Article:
Silence at Taj, Oberoi; terror toll 125November 28th, 2008 - 7:37 am ICT by IANS
Mumbai, Nov 28 (IANS) As dawn broke in India’s commercial capital Friday, silence prevailed at two luxury hotels as commandos moved in to flush out gunmen who had unleashed the most audacious terror attack the country has witnessed, with at least 125 people already dead and 327 injured.Three explosions were, however, heard at the Nariman House, the third building the attackers had stormed Wednesday night and from where the security forces shepherded out seven more hostages early Friday.
Two explosions followed in quick succession around 2.30 a.m. and a third was heard just before 5 a.m., even as snipers were taking position around the building.
Eyewitnesses at the site said it was surprising that there was no retaliatory fire from the terrorists as the hostages were being brought out but the explosions occurred much later.
The Bombay Stock Exchange was likely to reopen Friday after being closed Thursday as the authorities struggled to cope with India’s longest hostage drama that has been likened to this country’s 9/11.
Malls, cinema halls and schools will, however, remain shut for the second day Friday.
Sporadic bursts of gunfire and explosions continued till past midnight from the Taj Mahal Palace and Tower Hotel and the nearby hotel Oberoi Trident as commandos from the National Security Guard (NSG) threw a ring around the two places before moving in to sanitise the two buildings room by room and floor by floor.
The gunfire died down as the commandos moved into the two hotels.
Prime Minister Manmohan Singh flew into Mumbai Thursday night and drove straight from the airport to the JJ Hospital to meet some of the injured even as a huge fire raged at the landmark Taj hotel facing the seafront Gateway of India monument and was doused with some difficulty.
By Thursday evening, NSG director general J.K. Dutt announced that only two terrorists remained to be captured or killed in the Oberoi complex while a single terrorist, injured but still free, was holed up in the Taj. He also said his men were “in total control of the situation” at Nariman Bhavan.
By Thursday evening, all hostages had been freed from the iconic Taj hotel, one of the first of 10 targets of the terrorists.
As the evening progressed, several hostages were seen walking out of the Trident hotel and the Nariman House in south Mumbai where the terrorists, believed to be from Pakistan, had fanned out after landing in darkness at a fishing village Wednesday night by boat armed with arms and ammunition.
In no time, the gunmen began firing from automatic rifles and hurling grenades, killing people at will. By Thursday evening, the death toll had risen to 125, including about half a dozen foreigners.
In New Delhi, before flying to Mumbai, a grim looking Manmohan Singh addressed the nation: “It is evident that the group which carried out these attacks, based outside the country, had come with a single-minded determination to create havoc in the commercial capital of the country.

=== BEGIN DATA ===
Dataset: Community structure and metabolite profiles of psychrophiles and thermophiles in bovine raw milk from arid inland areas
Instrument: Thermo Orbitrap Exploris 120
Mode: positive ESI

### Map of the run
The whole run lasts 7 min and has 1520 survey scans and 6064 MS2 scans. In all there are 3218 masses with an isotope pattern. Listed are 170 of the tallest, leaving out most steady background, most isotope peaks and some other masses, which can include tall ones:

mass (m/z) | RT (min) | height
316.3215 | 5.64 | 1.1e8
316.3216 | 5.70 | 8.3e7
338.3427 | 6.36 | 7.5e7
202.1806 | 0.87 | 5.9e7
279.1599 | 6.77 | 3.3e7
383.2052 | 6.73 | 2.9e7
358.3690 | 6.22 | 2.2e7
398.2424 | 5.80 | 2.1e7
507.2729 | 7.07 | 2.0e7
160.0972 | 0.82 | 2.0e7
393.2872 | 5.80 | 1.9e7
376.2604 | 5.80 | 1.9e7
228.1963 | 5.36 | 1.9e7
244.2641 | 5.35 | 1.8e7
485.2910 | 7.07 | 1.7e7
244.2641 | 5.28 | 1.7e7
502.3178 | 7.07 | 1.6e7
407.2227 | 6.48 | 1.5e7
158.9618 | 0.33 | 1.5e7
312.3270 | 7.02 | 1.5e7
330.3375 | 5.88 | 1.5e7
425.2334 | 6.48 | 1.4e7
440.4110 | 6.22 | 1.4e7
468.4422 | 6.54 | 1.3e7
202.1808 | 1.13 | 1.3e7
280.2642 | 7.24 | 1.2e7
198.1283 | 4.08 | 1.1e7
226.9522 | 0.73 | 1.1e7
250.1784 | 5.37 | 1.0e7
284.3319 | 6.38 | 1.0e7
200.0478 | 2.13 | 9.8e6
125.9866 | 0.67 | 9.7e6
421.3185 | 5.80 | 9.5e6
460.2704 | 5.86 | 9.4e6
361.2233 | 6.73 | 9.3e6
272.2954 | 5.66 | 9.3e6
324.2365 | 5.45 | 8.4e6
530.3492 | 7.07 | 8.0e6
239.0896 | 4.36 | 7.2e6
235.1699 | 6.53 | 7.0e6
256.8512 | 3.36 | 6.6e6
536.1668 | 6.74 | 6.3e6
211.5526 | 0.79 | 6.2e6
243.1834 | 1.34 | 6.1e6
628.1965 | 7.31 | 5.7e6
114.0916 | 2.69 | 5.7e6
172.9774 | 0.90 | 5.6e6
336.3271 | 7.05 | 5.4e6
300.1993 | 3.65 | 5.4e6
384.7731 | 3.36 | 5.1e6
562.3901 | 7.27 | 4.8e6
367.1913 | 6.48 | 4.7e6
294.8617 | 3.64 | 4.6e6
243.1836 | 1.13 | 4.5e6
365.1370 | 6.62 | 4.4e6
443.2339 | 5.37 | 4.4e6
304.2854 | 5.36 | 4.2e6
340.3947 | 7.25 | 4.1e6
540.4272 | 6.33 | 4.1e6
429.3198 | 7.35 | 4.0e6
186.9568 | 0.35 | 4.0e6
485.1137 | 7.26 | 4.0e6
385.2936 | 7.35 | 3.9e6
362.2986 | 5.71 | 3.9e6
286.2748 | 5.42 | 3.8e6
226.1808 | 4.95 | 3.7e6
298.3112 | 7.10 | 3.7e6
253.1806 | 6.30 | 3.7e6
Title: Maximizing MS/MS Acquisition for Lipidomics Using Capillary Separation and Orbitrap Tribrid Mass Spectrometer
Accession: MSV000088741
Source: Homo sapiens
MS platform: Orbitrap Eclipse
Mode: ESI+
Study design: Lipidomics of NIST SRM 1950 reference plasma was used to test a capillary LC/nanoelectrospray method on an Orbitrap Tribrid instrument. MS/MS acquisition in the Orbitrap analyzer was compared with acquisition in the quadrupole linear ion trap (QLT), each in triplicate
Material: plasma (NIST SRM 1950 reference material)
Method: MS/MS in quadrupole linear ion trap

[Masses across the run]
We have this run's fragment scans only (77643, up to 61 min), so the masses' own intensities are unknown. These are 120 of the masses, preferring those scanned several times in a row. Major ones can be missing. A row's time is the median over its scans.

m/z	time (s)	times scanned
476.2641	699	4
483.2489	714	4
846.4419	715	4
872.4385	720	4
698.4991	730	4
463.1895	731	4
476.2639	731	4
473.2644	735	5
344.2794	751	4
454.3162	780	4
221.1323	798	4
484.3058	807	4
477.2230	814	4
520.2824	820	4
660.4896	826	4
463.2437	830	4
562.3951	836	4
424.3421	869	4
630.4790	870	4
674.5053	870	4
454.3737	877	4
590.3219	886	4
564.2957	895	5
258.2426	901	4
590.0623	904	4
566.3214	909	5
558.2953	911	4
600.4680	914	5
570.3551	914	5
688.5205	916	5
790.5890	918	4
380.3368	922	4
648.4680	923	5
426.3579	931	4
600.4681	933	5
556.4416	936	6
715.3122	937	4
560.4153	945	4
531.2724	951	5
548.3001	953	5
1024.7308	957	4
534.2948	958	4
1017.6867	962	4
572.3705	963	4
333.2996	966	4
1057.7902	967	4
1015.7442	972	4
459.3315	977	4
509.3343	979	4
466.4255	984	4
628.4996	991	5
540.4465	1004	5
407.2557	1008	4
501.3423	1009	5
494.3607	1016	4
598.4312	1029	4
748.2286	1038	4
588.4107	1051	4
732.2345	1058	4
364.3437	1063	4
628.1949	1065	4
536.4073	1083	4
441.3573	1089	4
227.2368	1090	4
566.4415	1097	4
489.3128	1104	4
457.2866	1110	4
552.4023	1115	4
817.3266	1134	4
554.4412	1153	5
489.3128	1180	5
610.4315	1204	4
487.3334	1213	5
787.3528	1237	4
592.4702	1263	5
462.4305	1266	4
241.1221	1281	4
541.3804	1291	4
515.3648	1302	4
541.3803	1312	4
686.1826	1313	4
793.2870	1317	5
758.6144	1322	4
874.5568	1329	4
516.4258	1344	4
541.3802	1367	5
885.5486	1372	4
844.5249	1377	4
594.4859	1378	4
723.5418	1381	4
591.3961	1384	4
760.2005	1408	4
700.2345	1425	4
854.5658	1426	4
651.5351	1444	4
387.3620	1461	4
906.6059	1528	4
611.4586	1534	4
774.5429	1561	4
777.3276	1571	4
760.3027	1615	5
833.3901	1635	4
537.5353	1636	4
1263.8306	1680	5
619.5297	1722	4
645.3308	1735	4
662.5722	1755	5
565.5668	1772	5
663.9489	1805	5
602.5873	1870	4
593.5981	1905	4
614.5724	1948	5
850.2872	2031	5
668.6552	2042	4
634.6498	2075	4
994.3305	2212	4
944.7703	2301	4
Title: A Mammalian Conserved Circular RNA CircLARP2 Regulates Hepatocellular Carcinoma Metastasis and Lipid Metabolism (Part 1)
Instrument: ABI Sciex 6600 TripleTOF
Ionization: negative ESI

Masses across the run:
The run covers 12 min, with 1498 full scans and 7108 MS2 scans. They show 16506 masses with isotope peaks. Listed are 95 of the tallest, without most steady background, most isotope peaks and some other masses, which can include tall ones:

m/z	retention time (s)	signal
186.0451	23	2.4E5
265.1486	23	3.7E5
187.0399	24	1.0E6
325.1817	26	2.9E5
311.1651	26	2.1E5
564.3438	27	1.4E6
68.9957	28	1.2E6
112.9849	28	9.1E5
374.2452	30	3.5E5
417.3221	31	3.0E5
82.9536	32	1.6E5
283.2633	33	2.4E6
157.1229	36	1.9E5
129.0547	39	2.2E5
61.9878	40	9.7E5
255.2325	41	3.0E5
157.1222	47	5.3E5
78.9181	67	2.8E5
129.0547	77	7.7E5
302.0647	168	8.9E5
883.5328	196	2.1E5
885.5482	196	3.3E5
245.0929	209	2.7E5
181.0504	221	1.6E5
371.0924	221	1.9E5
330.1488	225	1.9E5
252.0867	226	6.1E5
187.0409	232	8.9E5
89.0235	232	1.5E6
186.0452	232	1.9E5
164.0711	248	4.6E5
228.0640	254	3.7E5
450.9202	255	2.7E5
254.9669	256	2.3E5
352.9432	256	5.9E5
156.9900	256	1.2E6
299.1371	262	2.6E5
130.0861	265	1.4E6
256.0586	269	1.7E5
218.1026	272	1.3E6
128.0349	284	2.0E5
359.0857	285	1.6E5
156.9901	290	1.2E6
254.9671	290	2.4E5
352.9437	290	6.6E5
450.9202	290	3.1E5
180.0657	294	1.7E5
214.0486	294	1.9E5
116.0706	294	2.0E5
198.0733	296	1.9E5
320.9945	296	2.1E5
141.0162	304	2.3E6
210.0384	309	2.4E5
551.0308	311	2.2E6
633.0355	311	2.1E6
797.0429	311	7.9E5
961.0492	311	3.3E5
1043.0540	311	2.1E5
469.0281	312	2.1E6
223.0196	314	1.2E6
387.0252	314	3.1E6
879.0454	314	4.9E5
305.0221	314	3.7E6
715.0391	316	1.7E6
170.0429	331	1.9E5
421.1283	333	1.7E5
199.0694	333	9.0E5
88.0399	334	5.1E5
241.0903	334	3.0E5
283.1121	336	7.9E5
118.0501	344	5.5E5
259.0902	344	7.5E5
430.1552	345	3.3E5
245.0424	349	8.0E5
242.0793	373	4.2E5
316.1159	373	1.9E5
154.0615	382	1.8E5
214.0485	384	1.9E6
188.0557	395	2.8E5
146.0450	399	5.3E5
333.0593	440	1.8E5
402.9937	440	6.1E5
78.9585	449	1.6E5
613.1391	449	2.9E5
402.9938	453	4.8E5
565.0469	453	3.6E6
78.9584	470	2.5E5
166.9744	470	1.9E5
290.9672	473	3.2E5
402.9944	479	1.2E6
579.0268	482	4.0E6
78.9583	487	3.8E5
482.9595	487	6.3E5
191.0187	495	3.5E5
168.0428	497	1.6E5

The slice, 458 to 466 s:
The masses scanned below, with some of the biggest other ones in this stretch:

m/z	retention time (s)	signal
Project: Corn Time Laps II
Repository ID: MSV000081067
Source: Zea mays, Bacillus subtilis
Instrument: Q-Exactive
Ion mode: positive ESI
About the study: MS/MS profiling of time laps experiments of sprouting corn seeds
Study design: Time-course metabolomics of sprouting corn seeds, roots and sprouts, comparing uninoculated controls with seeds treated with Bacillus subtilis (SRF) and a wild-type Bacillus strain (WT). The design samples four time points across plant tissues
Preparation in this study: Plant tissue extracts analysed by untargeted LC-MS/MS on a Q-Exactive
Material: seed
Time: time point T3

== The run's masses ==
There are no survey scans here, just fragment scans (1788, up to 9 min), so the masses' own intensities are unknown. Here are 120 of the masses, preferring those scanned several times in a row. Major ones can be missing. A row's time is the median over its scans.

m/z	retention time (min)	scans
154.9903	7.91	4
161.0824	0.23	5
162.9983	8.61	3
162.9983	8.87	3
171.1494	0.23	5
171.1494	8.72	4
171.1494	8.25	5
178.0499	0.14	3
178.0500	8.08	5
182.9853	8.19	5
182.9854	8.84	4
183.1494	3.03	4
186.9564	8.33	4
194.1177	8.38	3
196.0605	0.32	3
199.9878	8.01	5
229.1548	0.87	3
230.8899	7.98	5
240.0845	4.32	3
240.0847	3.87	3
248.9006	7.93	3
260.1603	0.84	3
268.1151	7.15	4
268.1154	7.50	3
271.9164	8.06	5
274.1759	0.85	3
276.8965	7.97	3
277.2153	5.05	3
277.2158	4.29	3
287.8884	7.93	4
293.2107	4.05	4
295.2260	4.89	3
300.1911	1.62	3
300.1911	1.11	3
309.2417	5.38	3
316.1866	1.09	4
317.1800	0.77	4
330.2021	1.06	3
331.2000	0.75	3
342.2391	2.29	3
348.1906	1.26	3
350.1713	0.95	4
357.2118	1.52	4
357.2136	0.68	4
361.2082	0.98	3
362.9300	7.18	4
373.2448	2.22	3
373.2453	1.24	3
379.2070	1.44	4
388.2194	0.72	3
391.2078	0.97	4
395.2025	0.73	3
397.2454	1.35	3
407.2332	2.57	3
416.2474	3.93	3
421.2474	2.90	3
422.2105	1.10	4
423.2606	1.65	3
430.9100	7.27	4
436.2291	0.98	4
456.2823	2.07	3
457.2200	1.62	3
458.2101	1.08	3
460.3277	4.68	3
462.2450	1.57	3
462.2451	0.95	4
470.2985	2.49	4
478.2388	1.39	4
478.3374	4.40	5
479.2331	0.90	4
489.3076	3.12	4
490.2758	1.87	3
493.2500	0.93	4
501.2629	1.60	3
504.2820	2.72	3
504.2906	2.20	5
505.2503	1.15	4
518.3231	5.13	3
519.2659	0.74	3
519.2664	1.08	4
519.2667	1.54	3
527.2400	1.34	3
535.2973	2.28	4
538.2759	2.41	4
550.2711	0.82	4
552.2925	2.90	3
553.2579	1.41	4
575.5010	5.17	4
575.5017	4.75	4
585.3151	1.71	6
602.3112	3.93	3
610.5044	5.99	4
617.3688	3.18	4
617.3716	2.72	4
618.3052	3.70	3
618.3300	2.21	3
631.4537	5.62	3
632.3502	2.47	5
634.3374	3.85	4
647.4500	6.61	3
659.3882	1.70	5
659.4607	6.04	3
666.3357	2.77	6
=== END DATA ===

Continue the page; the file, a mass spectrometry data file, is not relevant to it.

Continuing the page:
“We will take up strongly with our neighbours that the use of their territory for launching attacks on us will not be tolerated and that there would be a cost if suitable measures are not taken by them.”
Assisting the NSG were the army and the navy as well as the riot police.
As they prepared for the final onslaught, three fires broke out at the Taj extensively damaging the 105-year-old heritage building. At the Oberoi, people were seen waving desperately from the windows.
“It’s a motivated, well planned terrorist attack,” added Major General R.K. Hooda of the Indian Army.
TV grabs showed that some of the terrorists were young, trendily dressed in jeans and T-shirts and carrying rucksacks.
One of them, calling himself Shahadullah, telephoned India TV channel to say he was from the Indian city of Hyderabad and belonged to a previously unheard of group called the Deccan Mujahideen.
Speaking in Hindustani with an accent, the man said the attack had been carried out to avenge the 1992 destruction of the Babri mosque in Ayodhya and the “repression” of Muslims in India. He said the hostages would be freed only in exchange for the “mujahideen” in Indian prisons.
But an army officer supervising the operations said the terrorists were conversing in Punjabi. He said one arrested terrorist was from Faridkot in Pakistan.
Mumbai remained tense through the day, with few people venturing out of their homes. Most suburban trains — the city’s lifeline — ran virtually empty. Schools, colleges and businesses were shut. Wednesday’s attack was the third major terrorist strike in Mumbai since March 1993.
A stunned international community condemned the wanton killings. US president-elect Barack Obama asked Washington to work with India to root out and destroy terrorist networks worldwide. UN Secretary-General Ban Ki-moon said: “Such violence is totally unacceptable.” The European Union also denounced the terrorists.
The US, Britain, Canada, Australia and France were quick to warn their citizens to avoid travel to Mumbai. The US embassy in New Delhi urged its nationals to defer travel to Mumbai for 48 to 72 hours.
In Chandigarh, Pakistan Foreign Minister Makhdoom Shah Mahmood Qureshi denounced the killings as “barbaric”. He said Islamabad had faced similar situations and it would be immature to link the attack to his country.
Despite the crisis and his promise not to take up divisive issues now, Bharatiya Janata Party leader L.K. Advani was critical: “The government itself is terming it intelligence failure, so I should not say anything.”
The survivor stories were plenty.
Indian Communist MP N.N. Krishnadas said after being rescued by commandos Thursday: “I was having dinner with some colleagues when two masked militants barged into the restaurant. They fired indiscriminately. I saw three people being shot. The terrorists left the room soon after.”